An introduction to the law of blockchain and distributed ledger technologies (Part 1 of 5)


Blockchain and other distributed ledger technologies (DLT) are approaching the mainstream. Technology companies offer products for commercial projects. IBM's Blockchain Platform references “500+ client engagements to date”. Financial institutions use them. HSBC said in January 2019 that it settled $250bn worth of foreign exchange trades using blockchain during 2018. They are used in fundraising in the syndicated lending and capital markets. In November 2018 BBVA arranged a $150m syndicated loan using DLT arranged over a private blockchain network. In August 2018 the World Bank launched the world's first public bond created and managed using only blockchain in a $100m transaction designed to test how the technology could improve practices in the industry.

Although there is still some way to go before blockchain lives up to the claims of its most optimistic adherents, organisations in both the private and public sectors are actively taking steps to develop blockchain-based solutions.

The legal community is involved in these developments. Lawyers in businesses and at external law firms work in development and implementation. Academic lawyers and lawyers at policymakers provide analysis and expert guidance on the issues arising.

We believe that it would now be useful to consolidate and categorise the legal issues that have so far been identified in relation to blockchain and distributed ledger technologies.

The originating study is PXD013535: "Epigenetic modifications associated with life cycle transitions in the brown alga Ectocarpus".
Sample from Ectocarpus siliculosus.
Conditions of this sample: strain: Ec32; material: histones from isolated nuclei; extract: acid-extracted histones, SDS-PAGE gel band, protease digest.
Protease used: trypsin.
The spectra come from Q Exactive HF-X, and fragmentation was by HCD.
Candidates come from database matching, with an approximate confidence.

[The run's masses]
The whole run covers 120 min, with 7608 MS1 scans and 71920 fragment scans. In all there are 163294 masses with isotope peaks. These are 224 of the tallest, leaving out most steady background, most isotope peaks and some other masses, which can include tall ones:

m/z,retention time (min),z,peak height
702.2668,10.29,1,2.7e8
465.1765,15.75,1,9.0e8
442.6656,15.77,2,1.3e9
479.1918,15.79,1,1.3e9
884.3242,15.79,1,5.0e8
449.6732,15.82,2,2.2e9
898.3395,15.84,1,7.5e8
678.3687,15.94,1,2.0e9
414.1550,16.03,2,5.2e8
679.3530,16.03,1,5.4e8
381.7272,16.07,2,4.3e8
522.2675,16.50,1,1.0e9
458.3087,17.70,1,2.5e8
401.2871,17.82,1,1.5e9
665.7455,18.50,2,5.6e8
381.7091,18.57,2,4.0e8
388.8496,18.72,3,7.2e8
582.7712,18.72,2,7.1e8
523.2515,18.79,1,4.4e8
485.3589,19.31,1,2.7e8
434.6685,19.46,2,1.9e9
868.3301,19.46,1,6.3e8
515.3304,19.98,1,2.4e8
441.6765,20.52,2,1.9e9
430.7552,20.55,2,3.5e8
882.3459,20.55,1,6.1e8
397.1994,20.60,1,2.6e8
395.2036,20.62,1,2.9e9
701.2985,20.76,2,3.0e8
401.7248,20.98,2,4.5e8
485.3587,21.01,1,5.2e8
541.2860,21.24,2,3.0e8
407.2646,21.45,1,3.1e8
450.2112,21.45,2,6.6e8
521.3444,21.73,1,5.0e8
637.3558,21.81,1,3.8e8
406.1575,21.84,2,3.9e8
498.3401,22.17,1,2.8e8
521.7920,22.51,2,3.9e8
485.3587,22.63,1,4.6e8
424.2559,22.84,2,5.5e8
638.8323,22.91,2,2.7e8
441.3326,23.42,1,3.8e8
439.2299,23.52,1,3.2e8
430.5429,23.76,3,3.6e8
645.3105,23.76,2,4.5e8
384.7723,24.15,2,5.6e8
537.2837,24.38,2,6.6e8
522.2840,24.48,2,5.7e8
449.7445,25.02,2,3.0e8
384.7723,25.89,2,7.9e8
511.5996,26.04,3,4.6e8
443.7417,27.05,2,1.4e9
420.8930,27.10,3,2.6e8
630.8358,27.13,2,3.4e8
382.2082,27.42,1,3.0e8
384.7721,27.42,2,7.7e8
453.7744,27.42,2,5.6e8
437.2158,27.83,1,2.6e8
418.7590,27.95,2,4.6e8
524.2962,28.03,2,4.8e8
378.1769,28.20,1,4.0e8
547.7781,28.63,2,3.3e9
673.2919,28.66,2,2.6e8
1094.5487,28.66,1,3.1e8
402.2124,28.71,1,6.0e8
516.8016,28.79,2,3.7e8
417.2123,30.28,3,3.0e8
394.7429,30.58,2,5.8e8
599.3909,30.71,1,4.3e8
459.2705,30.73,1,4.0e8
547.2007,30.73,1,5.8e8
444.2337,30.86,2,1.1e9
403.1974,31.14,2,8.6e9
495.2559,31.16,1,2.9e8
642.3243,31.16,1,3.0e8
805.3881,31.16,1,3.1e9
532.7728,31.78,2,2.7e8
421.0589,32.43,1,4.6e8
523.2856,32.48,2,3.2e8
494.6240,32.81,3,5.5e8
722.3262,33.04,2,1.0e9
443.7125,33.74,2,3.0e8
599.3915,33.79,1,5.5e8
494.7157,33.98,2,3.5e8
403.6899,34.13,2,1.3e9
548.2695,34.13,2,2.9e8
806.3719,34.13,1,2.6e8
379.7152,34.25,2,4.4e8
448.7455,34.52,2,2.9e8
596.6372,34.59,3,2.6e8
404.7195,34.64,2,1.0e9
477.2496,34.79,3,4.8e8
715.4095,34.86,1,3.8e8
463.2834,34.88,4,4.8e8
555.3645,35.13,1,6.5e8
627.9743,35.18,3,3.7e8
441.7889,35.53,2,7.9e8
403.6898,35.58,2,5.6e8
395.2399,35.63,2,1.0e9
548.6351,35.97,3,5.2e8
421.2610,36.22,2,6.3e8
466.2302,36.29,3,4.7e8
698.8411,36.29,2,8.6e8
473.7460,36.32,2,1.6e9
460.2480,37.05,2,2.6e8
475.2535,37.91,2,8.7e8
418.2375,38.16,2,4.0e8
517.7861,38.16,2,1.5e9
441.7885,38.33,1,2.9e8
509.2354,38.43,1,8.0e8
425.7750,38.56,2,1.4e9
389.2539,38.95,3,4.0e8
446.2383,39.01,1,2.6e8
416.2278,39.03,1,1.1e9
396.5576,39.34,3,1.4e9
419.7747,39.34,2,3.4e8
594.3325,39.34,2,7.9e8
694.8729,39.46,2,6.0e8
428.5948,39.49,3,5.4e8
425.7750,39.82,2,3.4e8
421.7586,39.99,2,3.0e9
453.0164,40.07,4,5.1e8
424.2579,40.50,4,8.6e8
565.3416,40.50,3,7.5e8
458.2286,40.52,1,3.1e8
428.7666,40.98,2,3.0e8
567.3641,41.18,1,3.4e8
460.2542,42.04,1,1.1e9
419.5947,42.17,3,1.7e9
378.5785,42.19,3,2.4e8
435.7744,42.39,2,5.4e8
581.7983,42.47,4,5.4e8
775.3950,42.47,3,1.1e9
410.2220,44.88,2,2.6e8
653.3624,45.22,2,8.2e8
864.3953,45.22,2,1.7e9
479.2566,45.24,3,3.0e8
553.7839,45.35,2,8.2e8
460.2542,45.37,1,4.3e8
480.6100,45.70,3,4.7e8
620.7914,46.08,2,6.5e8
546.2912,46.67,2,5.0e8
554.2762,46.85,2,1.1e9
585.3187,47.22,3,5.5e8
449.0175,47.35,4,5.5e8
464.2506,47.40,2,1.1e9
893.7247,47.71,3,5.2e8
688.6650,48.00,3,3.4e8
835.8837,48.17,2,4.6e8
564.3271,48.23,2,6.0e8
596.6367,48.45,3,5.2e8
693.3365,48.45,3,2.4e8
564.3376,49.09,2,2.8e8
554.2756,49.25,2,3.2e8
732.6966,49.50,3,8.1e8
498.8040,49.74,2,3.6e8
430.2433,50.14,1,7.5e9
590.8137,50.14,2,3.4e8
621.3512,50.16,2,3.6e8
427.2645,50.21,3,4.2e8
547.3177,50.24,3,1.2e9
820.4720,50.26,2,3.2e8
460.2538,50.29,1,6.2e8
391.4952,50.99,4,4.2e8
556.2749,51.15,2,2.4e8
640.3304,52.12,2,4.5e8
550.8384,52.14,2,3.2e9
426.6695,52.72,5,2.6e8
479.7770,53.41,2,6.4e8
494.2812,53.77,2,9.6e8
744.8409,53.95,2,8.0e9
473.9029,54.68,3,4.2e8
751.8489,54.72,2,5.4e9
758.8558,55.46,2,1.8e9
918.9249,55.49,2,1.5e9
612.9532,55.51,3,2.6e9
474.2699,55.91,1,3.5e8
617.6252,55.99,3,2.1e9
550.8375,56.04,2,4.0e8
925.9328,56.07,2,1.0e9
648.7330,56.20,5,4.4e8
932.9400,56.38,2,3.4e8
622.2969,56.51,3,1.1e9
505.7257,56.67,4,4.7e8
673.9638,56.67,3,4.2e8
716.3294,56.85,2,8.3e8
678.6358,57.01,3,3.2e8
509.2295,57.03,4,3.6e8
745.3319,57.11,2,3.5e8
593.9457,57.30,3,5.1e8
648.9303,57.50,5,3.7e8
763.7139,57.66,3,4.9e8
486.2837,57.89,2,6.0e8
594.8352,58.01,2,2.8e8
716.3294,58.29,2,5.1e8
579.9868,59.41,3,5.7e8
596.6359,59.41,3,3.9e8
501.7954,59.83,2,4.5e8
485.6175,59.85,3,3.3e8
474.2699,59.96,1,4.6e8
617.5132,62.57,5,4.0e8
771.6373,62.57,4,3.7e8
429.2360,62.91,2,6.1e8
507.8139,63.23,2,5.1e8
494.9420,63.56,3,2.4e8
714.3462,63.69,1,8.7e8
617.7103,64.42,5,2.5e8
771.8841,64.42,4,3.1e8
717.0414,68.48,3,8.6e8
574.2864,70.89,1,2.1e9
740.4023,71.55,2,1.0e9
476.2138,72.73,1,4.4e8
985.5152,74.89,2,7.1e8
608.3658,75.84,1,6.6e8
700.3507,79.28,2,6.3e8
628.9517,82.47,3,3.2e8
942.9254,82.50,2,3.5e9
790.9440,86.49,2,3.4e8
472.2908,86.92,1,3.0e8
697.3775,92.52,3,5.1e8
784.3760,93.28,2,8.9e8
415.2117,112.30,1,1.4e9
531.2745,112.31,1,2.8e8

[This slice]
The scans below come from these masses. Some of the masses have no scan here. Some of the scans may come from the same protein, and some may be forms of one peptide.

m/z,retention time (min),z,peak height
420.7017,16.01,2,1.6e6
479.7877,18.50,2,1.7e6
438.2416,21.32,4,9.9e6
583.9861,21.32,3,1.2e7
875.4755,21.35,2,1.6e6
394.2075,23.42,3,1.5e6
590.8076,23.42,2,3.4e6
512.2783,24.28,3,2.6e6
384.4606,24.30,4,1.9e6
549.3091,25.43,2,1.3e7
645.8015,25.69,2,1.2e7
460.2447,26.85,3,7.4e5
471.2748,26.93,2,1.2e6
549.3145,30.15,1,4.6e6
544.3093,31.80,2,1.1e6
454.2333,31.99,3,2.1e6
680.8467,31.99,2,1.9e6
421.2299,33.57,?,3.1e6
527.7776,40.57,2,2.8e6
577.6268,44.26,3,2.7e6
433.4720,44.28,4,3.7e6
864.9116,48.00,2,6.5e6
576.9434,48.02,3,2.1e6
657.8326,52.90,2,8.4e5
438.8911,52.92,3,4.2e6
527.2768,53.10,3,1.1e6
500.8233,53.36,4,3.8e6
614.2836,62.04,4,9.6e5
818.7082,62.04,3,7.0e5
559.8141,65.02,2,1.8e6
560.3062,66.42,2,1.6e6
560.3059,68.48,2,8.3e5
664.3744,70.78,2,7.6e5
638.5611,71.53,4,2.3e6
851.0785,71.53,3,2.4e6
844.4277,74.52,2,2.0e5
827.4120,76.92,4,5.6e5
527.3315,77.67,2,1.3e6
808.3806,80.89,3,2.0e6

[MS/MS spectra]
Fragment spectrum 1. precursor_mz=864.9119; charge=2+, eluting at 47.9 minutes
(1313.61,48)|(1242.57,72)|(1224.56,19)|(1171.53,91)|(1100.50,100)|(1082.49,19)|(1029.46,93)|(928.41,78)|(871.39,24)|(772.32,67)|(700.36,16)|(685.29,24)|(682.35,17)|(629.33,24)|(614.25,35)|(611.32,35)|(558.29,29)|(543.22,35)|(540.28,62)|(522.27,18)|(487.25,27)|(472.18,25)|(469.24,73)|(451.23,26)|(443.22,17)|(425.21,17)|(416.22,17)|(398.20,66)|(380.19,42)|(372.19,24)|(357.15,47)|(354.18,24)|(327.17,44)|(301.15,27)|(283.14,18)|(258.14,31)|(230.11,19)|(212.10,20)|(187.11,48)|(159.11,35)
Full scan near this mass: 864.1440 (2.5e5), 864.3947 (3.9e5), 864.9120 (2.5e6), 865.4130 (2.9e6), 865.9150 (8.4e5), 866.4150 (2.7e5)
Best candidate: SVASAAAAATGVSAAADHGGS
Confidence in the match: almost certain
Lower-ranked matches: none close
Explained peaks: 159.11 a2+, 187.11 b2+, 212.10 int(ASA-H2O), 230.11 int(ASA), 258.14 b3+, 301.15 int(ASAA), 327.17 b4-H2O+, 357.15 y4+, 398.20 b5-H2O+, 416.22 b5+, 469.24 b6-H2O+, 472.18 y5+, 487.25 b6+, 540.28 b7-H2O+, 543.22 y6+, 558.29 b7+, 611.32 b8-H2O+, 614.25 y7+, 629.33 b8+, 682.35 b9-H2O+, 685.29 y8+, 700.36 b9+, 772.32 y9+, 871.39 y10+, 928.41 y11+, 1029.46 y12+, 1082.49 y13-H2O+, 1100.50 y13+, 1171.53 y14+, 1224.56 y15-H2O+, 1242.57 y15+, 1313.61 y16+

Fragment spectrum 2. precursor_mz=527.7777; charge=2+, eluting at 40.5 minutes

"Blockchain Law"

Some jurisdictions have legislated specifically in relation to blockchain, DLT and crypto-assets.

In July 2017, the Delaware General Corporations Law was amended to recognise the creation and maintenance of corporate records on “distributed electronic networks or databases”.

In April 2018, Arizona State in the US passed a “blockchain law” (HB 2417) to allow Arizona corporations to hold and share data on a blockchain and to clarify certain enforceability issues in relation to the use of smart contracts.

In July 2018 Malta passed three Bills (the Malta Digital Innovation Authority Act, the Virtual Financial Assets Act and the Innovative Technology Arrangements and Services Act) establishing a regulatory framework for blockchain, cryptocurrency and DLT.

In February 2019 Luxembourg passed Bill 7363 into law to facilitate the use of blockchain technology in financial services.

In February 2019, the state of Wyoming passed a law (SF 125, effective 1 July 2019) which, among other things, classifies digital consumer assets as intangible personal property for certain purposes. Wyoming has also enacted a series of other blockchain-specific legislation.

Many other jurisdictions are considering or implementing similar rules. These rules are generally directed towards clarifying certain specific administrative or regulatory points. They also demonstrate (and are usually intended to do so) an openness to the use of the technology. They leave open, however, many of the more theoretical legal points associated with the technology, as noted below.

Legal Nature of Blockchain and DLT Systems: Identification, Implications, Participants and Third Parties

D A Zetzsche, R P Buckley and D W Arner (in 'The Distributed Liability of Distributed Ledgers: Legal Risks of Blockchain' (2018) University of Illinois Law Review) provide the most comprehensive analysis of the nature of these systems and distinguish DLT systems from “traditional business networks” (such as franchise systems, credit card networks and supply chains). The latter follow a “hub and spokes”, centralised model. In the absence of express contractual provisions, individual participants, such as franchisees, are only connected to each other through the “hub” (that is, the franchisor). Participants do not owe loyalty to the network as a whole.